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5 Tips Managing Cold and Flu Season with MS

By Matt Cavallo
woman-698953_1920-(1).jpgIt is that time of year again when everyone, everywhere is coughing and sniffling. It is impossible to avoid, especially if you have or are around small children. While avoiding people who are sick would be ideal during cold and flu season, the fact is that we need to get out and live our life. We can’t let the fear of getting sick keep us from our day-to-day responsibilities.

When you factor in that some of us living with MS are on MS treatments that suppress our immune system, our risk of contracting the cold or flu is increased. However, there are simple, every day strategies to help minimize your exposure to the cold and flu. Here are five tips that can help you stay healthy during the cold and flu season with MS.

1. Get a flu shot. The number one way to prevent the flu is to get a flu shot. According to the National MS Society research, the flu vaccine has been studied extensively and is considered quite safe. However, as good practice, any time you get a vaccination, you should check with your neurologist

2. Wash your hands frequently. We all touch common areas like door knobs. If you go in or out of a place, you are probably touching something that a million other people have touched before. Also remember to wash your hands after shaking hands, sneezing, blowing your nose, being around other people who may or not be sick, and especially before you eat or drink.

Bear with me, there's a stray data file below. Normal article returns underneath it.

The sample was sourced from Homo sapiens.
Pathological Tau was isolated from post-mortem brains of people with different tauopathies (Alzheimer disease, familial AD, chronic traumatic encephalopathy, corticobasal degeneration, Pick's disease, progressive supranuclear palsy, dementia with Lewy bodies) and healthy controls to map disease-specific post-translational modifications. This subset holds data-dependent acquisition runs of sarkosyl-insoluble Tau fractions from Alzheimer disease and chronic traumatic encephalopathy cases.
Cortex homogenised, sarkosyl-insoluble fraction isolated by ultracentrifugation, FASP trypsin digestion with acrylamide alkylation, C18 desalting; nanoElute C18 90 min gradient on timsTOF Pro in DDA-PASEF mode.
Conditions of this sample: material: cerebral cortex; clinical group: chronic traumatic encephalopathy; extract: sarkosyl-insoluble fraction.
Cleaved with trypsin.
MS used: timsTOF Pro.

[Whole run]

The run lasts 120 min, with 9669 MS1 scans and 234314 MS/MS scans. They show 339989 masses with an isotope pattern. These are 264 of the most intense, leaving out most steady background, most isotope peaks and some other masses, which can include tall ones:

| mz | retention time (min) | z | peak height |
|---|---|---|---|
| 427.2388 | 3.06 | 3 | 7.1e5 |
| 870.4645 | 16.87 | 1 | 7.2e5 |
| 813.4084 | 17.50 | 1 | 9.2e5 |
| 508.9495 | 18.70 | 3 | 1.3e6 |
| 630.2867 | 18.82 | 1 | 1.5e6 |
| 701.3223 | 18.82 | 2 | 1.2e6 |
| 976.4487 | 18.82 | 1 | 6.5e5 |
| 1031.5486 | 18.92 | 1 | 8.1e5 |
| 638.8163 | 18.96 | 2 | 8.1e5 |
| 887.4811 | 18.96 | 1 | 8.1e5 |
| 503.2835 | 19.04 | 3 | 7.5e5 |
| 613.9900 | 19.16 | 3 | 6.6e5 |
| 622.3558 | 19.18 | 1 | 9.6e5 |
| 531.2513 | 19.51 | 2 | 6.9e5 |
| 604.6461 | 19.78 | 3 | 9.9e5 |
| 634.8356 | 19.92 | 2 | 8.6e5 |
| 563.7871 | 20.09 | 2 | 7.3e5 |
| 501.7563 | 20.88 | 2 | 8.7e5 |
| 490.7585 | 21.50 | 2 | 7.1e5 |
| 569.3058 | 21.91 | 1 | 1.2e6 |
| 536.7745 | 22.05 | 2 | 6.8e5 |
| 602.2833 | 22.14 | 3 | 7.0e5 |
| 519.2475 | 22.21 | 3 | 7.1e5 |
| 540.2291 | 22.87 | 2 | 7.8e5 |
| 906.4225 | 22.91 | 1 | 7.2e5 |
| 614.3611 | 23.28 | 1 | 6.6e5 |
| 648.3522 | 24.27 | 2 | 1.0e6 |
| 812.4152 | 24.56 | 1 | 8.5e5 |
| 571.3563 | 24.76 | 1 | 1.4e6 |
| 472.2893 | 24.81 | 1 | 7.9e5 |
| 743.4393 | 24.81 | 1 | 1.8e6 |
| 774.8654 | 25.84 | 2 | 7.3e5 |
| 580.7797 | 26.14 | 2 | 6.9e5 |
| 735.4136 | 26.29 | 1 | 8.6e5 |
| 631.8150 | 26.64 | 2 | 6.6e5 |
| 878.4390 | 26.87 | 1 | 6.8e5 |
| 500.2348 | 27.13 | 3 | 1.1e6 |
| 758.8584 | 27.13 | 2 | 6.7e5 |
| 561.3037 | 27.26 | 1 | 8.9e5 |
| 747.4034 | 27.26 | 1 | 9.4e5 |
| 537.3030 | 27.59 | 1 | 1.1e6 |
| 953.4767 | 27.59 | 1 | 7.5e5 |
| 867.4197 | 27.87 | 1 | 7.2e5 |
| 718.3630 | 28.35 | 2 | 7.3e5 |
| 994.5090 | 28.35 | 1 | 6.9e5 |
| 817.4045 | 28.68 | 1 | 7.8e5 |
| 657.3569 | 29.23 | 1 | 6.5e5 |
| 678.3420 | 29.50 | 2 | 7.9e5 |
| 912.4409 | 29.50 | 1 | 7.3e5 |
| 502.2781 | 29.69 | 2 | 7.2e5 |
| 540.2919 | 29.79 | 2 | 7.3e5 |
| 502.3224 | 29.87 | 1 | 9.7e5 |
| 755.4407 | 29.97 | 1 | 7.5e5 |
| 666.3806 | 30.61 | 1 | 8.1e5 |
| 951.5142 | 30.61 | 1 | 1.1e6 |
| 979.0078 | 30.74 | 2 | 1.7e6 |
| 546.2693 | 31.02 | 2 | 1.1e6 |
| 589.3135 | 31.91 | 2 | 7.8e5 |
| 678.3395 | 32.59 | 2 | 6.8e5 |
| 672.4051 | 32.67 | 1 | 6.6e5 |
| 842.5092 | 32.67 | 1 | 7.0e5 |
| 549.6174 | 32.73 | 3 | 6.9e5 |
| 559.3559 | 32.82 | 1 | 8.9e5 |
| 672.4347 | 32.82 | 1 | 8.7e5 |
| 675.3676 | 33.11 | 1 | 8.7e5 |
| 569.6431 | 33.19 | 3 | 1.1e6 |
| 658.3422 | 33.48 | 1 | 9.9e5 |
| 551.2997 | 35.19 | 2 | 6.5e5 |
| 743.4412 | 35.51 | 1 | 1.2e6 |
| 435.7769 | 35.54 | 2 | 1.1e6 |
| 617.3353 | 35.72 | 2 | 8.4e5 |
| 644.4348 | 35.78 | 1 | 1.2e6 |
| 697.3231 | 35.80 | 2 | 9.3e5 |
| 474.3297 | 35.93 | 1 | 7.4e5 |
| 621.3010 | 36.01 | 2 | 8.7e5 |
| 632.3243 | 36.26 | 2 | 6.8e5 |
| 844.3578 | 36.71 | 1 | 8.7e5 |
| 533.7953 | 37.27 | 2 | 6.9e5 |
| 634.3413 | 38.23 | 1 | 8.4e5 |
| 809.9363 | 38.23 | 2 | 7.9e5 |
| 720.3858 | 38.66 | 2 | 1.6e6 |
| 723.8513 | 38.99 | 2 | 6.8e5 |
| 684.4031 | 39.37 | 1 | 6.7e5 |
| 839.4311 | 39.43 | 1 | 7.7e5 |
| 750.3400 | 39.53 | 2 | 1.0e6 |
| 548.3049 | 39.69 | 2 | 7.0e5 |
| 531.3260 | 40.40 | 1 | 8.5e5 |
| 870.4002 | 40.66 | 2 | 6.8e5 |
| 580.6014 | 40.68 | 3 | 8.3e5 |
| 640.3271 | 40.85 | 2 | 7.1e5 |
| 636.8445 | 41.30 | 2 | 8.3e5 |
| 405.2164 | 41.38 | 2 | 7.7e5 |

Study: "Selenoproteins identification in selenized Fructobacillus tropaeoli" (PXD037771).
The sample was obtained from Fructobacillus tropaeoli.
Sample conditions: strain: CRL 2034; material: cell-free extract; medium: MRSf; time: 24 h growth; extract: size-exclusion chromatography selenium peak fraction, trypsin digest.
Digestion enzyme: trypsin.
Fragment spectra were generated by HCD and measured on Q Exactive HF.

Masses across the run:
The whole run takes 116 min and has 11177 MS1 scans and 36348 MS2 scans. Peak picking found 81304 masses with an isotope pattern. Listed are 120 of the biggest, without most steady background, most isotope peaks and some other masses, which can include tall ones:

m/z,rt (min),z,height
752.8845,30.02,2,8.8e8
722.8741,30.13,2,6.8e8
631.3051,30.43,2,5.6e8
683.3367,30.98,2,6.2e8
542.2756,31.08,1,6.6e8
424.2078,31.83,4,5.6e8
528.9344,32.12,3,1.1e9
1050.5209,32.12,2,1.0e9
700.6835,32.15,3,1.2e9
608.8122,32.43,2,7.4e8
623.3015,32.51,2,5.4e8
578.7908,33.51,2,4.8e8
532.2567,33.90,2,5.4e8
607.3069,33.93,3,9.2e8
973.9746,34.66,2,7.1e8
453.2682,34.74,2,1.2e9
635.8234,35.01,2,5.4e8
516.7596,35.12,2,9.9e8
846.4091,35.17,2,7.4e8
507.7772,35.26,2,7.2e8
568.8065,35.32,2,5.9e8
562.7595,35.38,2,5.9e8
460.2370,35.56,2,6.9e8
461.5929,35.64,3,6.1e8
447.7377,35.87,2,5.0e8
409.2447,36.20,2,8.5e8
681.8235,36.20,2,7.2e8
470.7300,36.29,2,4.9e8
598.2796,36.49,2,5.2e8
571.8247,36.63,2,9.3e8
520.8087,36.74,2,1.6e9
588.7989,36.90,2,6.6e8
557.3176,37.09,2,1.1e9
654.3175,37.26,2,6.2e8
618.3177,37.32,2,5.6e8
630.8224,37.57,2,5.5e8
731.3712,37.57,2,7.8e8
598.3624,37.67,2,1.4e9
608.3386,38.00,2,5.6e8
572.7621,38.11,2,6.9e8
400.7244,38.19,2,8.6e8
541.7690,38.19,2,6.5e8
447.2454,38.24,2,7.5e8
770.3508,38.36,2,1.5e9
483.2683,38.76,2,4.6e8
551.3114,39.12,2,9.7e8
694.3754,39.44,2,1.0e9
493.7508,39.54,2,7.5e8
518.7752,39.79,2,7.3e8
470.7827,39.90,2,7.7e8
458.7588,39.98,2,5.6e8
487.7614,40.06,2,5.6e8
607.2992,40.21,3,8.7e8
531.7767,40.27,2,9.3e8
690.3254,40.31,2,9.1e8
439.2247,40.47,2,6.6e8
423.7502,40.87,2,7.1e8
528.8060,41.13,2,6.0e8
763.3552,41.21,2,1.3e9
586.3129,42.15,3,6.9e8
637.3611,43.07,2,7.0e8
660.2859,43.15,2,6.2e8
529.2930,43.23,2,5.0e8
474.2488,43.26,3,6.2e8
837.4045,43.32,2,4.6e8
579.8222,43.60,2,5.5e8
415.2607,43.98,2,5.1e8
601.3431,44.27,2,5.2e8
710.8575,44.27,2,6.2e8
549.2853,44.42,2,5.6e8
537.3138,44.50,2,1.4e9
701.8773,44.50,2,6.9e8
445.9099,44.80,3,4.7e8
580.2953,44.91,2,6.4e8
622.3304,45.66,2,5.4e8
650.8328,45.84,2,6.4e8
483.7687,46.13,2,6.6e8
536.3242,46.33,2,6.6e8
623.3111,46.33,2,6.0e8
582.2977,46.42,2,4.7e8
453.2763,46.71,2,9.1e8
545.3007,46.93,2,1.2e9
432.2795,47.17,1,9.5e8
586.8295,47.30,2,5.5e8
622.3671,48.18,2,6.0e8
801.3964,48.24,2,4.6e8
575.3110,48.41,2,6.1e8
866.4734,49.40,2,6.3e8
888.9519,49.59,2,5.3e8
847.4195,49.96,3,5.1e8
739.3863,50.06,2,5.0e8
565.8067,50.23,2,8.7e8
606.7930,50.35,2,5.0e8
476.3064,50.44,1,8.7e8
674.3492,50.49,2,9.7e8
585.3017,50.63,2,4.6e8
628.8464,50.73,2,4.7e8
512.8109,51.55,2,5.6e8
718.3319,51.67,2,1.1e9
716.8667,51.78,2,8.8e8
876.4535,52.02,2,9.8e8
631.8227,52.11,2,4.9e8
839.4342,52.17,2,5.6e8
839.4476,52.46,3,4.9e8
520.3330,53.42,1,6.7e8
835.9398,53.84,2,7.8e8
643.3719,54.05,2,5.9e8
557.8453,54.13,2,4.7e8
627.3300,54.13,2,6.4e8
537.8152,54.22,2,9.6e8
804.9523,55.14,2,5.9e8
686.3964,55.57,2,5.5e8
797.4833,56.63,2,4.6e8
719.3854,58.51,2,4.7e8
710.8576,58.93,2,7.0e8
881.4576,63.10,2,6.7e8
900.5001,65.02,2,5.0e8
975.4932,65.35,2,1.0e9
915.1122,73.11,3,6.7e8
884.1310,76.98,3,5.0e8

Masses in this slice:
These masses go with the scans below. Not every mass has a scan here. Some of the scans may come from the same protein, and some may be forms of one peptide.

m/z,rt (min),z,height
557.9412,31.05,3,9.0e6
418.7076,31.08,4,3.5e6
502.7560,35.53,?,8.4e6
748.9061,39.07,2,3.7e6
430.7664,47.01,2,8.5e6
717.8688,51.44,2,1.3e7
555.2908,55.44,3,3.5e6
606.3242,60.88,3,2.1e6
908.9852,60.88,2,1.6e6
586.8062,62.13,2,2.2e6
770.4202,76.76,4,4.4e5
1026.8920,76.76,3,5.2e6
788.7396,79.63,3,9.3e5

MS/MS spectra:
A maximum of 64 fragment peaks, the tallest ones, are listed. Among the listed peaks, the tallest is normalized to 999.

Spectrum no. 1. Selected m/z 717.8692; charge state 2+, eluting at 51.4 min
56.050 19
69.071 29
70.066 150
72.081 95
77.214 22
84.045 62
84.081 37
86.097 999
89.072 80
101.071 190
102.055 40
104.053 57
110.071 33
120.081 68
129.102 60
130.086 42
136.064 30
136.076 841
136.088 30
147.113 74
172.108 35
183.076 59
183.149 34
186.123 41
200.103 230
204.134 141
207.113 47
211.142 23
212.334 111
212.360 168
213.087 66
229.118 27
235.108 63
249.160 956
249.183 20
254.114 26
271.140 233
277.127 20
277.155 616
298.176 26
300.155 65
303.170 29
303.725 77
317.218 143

3. Avoid touching your eyes, nose, or mouth. Touching these areas on your face can spread germs, especially after touching other objects, without washing your hands first. This can be especially difficult if you have itchy, allergy eyes or a runny nose. It is important to be mindful of not touching your face in a public environment like work, the grocery store, or restaurants. Public places are a breeding ground for germs and you can unintentionally transfer germs by touching something that a sick person touched and then touching your face. 

4. Use tissues, nasal spray, and eye drop to help manage symptoms. Talk to your neurologist about which nasal spray or eye drop would work best for you as there are a variety of over-the-counter or prescription options. Again, any time you make changes to your medical routine it is smart to check with your neurologist to ensure that there are no negative interactions with your MS treatment. 

5. Drink lots of water. Your body needs plenty of hydration, whether you are sick or not, to function properly and clear toxins. When you are sick, it is critical to maintain the proper level of hydration. Water or water with lemon are the best things you can drink when you don’t feel well. Sports drinks, ginger ale, soda, and fruit juices are mostly sugar and should be avoided. The same with coffee and alcohol. If you want a hot drink, try some herbal or green tea.